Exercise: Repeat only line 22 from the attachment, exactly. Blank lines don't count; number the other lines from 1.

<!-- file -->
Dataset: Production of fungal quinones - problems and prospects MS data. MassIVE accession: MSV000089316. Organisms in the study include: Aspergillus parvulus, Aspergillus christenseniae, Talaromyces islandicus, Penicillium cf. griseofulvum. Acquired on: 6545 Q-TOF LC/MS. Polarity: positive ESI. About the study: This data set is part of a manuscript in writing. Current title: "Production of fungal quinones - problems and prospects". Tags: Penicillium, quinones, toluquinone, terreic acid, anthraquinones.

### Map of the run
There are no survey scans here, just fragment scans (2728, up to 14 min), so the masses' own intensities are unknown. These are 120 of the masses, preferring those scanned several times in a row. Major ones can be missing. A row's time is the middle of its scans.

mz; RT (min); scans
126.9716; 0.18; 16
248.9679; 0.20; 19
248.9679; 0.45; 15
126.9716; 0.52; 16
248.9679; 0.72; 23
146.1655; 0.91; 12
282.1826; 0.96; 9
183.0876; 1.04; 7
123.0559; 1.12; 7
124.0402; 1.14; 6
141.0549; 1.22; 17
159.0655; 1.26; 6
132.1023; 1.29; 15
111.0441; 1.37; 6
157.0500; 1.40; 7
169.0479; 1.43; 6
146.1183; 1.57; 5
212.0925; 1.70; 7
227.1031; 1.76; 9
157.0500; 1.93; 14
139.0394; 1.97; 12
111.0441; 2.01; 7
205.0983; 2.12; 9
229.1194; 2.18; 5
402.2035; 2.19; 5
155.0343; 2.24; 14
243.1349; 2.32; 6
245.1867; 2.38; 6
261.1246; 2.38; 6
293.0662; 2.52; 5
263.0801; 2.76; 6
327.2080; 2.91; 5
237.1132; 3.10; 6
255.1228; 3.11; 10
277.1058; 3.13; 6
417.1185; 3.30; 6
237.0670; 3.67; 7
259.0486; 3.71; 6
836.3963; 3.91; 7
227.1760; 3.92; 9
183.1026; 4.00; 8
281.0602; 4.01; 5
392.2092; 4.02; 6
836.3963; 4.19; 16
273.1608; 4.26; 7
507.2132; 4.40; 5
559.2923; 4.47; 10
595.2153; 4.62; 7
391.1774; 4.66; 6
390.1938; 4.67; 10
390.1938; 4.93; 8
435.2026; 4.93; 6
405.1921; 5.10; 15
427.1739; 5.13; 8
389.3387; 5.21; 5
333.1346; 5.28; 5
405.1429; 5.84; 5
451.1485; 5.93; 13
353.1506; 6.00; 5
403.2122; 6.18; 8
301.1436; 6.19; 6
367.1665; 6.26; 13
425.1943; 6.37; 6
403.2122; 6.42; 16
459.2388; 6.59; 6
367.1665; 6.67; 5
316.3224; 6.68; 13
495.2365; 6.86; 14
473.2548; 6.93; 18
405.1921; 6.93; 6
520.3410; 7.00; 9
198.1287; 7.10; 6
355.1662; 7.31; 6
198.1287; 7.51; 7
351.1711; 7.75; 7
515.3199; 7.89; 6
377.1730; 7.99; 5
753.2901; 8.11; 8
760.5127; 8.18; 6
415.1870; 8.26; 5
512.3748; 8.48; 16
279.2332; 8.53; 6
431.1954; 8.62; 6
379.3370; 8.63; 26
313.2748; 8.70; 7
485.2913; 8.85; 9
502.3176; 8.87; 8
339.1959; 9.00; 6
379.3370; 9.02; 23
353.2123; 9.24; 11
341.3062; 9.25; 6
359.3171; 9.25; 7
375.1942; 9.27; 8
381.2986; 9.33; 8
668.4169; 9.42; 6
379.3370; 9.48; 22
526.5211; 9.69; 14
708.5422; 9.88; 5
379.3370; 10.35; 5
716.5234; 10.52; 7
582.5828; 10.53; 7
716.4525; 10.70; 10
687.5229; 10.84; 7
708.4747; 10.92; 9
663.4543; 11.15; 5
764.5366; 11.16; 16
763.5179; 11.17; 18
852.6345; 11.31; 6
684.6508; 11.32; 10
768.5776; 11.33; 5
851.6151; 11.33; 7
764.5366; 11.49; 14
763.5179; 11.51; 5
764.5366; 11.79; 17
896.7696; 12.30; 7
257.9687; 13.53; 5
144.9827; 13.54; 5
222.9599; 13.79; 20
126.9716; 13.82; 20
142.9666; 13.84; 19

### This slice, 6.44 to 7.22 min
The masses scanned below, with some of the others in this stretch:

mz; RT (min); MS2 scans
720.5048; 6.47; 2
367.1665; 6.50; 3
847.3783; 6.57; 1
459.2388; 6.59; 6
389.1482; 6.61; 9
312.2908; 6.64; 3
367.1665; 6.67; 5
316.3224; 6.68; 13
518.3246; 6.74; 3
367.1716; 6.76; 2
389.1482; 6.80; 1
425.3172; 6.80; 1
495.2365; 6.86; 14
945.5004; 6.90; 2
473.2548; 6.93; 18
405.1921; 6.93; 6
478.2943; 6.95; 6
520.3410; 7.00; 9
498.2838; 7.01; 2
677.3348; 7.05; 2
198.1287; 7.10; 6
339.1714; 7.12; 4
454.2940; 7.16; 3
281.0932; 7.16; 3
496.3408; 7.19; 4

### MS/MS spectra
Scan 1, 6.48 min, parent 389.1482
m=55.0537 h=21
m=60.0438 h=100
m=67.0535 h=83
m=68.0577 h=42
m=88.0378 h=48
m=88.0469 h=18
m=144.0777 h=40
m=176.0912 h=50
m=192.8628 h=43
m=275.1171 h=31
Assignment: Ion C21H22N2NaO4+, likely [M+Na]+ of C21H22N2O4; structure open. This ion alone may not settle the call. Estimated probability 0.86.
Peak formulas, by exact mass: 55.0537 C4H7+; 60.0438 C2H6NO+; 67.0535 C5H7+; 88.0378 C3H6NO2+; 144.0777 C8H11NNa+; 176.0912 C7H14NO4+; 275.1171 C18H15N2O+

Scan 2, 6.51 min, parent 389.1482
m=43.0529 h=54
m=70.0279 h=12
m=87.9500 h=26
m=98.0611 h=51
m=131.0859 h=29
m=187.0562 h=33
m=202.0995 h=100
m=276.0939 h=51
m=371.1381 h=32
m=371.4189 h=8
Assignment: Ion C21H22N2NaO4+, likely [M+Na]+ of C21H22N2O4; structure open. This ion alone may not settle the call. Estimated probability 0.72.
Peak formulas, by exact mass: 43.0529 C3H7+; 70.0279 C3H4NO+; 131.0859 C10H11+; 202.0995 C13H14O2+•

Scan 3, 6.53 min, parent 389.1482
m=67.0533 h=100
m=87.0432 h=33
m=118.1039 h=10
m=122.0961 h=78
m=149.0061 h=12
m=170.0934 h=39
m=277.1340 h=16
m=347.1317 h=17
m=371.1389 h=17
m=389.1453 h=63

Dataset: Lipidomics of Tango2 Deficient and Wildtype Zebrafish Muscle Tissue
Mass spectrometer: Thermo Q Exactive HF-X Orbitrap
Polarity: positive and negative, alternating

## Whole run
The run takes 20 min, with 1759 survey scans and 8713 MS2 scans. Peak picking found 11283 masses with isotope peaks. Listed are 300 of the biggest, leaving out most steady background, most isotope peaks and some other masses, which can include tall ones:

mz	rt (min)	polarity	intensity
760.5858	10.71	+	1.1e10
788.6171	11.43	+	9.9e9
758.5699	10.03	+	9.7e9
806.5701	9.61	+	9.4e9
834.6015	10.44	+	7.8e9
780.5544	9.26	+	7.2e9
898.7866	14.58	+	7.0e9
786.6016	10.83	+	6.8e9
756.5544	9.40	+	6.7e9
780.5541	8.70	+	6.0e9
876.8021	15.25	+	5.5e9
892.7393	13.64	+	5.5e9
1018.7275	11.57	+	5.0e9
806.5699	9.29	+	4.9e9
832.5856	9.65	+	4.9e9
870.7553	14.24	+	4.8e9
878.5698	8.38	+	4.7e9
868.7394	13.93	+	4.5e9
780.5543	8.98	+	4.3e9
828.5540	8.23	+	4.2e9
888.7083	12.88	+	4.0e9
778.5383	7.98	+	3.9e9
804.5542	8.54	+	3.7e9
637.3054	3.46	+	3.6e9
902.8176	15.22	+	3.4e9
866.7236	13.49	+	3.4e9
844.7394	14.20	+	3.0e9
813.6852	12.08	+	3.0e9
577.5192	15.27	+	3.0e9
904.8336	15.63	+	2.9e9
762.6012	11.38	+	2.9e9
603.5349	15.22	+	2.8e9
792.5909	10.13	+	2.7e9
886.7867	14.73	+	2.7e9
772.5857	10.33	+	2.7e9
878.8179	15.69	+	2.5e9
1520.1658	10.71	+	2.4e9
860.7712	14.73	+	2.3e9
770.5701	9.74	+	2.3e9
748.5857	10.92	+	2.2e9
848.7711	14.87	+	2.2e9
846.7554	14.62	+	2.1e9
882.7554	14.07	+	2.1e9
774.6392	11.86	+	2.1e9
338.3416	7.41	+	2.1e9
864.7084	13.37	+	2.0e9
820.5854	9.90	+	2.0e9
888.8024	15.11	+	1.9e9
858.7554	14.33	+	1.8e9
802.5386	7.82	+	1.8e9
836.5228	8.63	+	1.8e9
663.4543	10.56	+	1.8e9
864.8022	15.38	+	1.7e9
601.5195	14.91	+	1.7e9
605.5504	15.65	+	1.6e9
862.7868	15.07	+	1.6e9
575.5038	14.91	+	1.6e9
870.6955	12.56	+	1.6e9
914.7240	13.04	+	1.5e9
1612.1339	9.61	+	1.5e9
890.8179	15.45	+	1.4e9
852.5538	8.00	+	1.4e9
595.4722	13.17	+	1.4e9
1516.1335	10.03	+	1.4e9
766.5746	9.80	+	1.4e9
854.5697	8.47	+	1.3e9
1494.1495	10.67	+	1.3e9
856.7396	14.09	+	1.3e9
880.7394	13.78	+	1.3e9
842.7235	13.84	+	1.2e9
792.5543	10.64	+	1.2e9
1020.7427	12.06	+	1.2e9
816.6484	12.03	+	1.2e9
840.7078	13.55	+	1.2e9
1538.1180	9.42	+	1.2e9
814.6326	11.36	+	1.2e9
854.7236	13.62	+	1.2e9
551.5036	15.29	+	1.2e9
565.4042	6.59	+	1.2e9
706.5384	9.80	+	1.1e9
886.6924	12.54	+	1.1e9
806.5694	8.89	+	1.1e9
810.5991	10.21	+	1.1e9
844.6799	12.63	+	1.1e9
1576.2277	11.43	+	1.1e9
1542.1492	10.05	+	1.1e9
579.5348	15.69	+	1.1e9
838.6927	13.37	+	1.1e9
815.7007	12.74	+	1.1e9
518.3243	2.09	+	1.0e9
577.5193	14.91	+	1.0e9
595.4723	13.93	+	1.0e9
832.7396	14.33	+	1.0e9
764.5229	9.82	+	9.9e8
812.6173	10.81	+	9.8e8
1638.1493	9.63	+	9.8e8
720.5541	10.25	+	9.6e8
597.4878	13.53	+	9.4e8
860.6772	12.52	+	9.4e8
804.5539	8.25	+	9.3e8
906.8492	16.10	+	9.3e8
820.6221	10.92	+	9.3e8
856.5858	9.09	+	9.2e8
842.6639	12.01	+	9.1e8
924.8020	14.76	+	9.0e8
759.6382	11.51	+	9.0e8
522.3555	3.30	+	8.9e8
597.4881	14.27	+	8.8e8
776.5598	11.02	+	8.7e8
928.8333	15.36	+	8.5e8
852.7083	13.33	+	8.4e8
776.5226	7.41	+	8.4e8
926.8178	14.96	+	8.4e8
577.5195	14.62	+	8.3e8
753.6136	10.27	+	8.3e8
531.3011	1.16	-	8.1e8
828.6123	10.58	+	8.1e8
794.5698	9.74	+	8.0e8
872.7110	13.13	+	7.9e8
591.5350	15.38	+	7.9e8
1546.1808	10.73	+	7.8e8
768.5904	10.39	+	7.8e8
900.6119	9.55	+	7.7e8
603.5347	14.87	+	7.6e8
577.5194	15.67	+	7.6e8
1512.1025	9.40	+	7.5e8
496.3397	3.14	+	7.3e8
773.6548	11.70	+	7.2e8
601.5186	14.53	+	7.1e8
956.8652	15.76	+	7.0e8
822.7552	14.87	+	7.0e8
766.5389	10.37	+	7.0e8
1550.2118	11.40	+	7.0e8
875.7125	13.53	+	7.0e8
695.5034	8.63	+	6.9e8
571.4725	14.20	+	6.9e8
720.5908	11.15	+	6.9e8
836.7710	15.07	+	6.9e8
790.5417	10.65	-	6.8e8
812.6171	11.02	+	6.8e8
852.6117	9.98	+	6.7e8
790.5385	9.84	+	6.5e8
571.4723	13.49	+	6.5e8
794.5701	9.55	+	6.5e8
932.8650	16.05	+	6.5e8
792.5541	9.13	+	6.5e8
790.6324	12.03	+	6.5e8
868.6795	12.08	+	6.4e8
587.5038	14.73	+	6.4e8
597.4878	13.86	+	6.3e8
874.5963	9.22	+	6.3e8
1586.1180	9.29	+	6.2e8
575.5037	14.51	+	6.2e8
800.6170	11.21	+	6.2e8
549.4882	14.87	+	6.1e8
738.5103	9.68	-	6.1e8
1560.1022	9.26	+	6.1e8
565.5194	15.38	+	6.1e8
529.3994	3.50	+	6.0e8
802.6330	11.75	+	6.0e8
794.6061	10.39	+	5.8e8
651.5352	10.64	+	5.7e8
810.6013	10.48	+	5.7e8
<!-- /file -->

212.0925; 1.70; 7